Val Verde County Historical Commission

Val Verde County Historical Commission

Roy Bean

P.O. Box 12276, Capitol Station, Austin
February 26, 1965

The Official Texas Historical Marker commemorating the Texas Civil war period for Roy Bean has been contracted for erection by the State Building Commission. This announcement was made by the Texas State Historical Survey Committee, which is jointly responsible for its erection.

These state markers are made of cast aluminum with Swedish steel effect for durability and appearance and are one of four sizes erected by the State Building Commission with research and inscriptions prepared by the Texas State Historical Survey Committee. The Official Texas Historical Medallion appears at the top with the inscription below.

The marker for Roy Bean measures 27 by 42 inches in size and will be erected on the museum grounds in Del Rio.

The following information appears in the inscription:
Roy Bean was born in Kentucky and was a trader in Mexico in 1848. He was mining in New Mexico when the Civil War broke out. As a spy and a scout, he joined Texans in the command of General John R. Baylor during the 1861-1862 Arizona-New Mexico Campaign. He organized an irregular company called the "Free Rovers". In a narrow canyon, he took part in the capture of 800 Federals by 250 Confederates. After 1862 he was a Confederate freighter, hauling cotton to Matamoros from San Antonio and bringing into Texas wartime goods: guns, ammunition, medicines, cloth, shoes, and food.

In 1882, he began following with a tent saloon crews building a railroad along the Rio Grande. Cooperating with Texas Rangers, he was appointed Justice of the Peace--"Law west of the Pecos". He tamed the rough frontier town of Langtry, where he spent the rest of his life. He won fame in unique court decisions, as in the trial and fining of a dead man for carrying a concealed weapon. The most widely celebrated show he staged was the Fitzsimmons-Maher World Championship Boxing Match, on a Rio Grande sand bar near his saloon in 1896.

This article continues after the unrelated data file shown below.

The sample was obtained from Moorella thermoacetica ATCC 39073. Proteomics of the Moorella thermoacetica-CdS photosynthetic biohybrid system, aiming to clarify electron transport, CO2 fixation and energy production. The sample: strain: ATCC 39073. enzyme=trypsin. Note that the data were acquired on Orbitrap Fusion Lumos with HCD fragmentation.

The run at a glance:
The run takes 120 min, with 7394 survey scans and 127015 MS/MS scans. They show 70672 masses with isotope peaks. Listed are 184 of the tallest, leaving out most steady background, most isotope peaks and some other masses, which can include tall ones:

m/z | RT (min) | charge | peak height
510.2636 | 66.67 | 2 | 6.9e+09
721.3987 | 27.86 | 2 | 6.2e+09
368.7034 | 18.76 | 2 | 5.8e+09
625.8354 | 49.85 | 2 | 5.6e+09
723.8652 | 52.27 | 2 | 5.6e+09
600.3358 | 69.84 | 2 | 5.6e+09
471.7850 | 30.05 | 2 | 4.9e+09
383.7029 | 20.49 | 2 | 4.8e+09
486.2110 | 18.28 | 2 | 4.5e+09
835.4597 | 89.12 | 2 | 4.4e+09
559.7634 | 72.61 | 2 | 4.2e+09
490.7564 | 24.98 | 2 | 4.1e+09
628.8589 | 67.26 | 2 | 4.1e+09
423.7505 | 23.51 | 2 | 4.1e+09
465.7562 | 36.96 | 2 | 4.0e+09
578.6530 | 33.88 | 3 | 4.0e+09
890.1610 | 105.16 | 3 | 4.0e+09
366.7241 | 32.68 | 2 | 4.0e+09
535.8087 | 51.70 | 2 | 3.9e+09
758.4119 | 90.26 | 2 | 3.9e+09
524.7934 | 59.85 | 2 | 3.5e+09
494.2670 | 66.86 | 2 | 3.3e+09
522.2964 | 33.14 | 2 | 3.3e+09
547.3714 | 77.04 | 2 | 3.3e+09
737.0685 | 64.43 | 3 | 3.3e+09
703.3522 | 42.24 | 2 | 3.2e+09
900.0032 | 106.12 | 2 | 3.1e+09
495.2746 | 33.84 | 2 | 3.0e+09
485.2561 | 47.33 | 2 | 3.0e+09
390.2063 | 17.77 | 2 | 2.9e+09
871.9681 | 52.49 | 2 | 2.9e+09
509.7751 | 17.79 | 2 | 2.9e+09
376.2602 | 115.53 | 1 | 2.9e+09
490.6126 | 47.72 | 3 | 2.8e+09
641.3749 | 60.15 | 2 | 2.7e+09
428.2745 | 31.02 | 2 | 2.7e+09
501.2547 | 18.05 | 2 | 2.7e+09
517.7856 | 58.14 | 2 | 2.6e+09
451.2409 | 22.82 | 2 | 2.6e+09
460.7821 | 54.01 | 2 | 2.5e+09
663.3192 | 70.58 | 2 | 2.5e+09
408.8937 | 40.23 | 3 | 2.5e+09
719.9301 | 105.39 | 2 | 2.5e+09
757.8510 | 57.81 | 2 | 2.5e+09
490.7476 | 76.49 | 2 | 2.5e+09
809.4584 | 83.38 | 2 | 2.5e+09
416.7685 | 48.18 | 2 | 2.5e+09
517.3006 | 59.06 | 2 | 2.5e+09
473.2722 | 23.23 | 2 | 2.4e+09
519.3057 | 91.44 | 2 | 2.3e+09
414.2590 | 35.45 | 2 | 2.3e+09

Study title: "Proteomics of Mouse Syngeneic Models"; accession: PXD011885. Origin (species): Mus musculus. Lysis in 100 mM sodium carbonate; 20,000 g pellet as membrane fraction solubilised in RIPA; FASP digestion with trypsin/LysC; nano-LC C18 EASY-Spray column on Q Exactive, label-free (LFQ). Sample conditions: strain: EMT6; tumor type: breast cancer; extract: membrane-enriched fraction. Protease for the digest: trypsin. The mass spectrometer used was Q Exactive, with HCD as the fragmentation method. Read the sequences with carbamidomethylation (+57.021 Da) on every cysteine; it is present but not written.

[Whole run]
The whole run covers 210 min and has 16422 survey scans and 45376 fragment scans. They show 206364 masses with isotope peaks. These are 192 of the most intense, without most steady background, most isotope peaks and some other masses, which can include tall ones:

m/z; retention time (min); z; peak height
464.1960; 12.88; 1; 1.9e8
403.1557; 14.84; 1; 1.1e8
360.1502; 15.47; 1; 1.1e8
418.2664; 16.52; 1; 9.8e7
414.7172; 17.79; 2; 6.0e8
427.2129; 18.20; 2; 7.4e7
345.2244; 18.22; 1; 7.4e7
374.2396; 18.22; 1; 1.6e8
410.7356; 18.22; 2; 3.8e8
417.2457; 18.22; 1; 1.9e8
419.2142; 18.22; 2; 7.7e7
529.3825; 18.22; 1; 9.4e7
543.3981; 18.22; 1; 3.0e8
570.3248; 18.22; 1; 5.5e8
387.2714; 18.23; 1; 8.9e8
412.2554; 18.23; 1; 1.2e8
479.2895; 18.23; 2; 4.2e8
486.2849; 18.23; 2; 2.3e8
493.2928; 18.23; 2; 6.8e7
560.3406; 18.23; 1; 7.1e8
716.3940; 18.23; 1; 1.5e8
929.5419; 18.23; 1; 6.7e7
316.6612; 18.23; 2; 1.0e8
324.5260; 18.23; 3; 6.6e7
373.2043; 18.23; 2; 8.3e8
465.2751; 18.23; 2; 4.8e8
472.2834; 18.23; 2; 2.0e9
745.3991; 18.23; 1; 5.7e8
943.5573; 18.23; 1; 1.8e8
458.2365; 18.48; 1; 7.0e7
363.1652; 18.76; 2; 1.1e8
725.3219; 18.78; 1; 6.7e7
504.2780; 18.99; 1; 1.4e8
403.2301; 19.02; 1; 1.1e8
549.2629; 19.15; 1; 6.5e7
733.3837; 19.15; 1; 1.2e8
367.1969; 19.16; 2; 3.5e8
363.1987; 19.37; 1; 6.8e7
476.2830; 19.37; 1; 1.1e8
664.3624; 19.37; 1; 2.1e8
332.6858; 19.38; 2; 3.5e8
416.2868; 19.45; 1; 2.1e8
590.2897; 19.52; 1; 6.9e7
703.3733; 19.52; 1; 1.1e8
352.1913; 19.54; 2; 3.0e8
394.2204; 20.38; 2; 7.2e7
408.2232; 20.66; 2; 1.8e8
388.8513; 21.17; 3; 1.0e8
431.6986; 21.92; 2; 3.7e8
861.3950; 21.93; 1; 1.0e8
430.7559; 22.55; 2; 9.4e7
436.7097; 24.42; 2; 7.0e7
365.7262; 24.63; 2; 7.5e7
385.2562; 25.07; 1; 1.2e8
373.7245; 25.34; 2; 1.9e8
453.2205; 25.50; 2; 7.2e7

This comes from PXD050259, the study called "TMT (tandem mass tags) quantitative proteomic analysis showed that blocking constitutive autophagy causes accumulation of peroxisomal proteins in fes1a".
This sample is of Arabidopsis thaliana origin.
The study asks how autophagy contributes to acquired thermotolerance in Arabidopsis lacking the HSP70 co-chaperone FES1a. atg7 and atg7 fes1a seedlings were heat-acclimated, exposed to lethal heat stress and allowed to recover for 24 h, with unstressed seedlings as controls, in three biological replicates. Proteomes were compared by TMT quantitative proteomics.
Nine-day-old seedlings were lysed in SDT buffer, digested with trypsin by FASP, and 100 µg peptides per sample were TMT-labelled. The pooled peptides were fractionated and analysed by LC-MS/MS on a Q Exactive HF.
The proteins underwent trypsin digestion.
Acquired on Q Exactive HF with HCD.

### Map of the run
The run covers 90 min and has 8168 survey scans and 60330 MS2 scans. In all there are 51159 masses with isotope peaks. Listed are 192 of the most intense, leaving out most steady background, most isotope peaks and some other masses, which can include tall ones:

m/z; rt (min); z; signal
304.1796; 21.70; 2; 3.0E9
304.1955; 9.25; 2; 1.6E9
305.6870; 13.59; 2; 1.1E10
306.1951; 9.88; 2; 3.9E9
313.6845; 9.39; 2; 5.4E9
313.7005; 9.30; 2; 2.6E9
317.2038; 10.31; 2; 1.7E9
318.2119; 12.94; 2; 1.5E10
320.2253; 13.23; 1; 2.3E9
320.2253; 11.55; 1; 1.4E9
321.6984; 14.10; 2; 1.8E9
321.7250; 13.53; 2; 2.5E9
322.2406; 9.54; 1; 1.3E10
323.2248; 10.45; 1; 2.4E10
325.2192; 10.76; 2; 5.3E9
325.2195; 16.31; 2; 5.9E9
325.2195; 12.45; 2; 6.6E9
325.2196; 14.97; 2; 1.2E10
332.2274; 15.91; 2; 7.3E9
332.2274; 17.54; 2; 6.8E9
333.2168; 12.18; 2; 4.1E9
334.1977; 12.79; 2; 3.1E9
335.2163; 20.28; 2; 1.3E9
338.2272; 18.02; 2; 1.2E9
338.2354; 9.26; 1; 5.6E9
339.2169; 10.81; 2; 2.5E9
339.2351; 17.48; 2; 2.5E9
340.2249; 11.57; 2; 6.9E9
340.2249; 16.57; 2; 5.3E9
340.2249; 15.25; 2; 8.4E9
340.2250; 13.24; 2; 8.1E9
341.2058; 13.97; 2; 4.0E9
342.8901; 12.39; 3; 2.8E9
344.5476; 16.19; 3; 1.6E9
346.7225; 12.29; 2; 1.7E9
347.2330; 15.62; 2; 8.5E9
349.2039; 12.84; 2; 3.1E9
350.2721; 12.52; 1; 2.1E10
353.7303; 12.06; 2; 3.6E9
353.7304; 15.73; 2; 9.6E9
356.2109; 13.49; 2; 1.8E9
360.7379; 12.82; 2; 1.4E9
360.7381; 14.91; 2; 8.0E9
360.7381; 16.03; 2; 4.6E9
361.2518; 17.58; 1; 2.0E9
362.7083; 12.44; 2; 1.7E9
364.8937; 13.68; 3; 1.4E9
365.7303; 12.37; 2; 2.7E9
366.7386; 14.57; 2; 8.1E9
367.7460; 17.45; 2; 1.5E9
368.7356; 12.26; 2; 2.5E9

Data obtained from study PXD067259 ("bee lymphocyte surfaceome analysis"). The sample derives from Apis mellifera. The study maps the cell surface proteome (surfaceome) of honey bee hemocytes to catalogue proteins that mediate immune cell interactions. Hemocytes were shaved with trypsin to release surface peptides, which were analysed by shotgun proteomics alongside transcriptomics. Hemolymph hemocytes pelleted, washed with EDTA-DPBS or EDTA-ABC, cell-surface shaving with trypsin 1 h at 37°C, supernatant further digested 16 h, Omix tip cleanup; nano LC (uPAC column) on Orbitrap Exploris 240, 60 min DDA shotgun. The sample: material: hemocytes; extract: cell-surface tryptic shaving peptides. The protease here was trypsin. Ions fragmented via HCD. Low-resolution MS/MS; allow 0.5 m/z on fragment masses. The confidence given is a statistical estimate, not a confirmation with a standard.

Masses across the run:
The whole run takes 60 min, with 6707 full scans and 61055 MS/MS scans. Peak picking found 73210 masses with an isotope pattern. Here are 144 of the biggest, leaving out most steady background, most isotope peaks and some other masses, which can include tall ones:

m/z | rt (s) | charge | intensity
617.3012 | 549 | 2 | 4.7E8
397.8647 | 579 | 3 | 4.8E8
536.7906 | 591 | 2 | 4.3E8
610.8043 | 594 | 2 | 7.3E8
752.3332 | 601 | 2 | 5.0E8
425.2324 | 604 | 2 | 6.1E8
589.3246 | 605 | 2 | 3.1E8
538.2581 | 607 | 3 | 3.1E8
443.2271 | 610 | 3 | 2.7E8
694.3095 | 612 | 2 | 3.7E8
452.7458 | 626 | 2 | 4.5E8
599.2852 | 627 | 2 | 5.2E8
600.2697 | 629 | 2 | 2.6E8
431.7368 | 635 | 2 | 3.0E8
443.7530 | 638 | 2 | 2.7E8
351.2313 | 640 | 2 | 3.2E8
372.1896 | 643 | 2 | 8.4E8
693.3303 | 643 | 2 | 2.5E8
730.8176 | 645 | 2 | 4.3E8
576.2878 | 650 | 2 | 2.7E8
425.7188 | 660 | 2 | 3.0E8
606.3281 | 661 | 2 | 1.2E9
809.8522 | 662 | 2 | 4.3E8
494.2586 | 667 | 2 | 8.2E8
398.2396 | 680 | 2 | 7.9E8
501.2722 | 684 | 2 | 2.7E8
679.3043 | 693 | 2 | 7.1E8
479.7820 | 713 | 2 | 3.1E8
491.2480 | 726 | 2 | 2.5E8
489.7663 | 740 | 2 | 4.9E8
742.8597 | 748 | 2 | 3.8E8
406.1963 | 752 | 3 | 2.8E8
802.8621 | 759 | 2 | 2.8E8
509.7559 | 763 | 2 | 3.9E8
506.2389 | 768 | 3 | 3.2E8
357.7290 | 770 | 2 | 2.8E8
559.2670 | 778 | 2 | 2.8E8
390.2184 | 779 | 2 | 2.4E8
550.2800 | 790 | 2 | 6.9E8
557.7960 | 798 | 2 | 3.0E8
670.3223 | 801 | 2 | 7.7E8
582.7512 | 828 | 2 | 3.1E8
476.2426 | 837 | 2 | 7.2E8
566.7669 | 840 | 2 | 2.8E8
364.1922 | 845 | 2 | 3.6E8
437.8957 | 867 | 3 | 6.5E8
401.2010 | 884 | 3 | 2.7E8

Court was held in the saloon, where he displayed pictures of "The Jersey Lily"--British actress Lily Langtry, whom he never met. She visited town at his invitation, but only after Judge Bean's death.

The erection of Official Texas Historical Markers is part of the Civil War Centennial commemoration in Texas. The markers are designed to interpret and commemorate the role of prominent Texas Confederates, battles, frontier outposts, coastal fortifications, manufacturing plants and military supply centers.

This marking program is part of a comprehensive five-year plan of the Texas State Historical Survey Committee to record, appreciate, mark, preserve and survey Texas history. "RAMPS", as the plan is called, seeks to place 5,000 historical markers over the state in this period. More than 1300 markers were placed in the first year. These markers are to be sponsored through joint efforts of the state, counties, cities, civic groups, and individuals.

The Civil War in Texas is part of the vast program to mark historical sites in Texas from archeological finds to modern industry and statesmen. Since the beginning of the Centennial marking program, 556 Official Texas Historical Markers have been submitted for erection.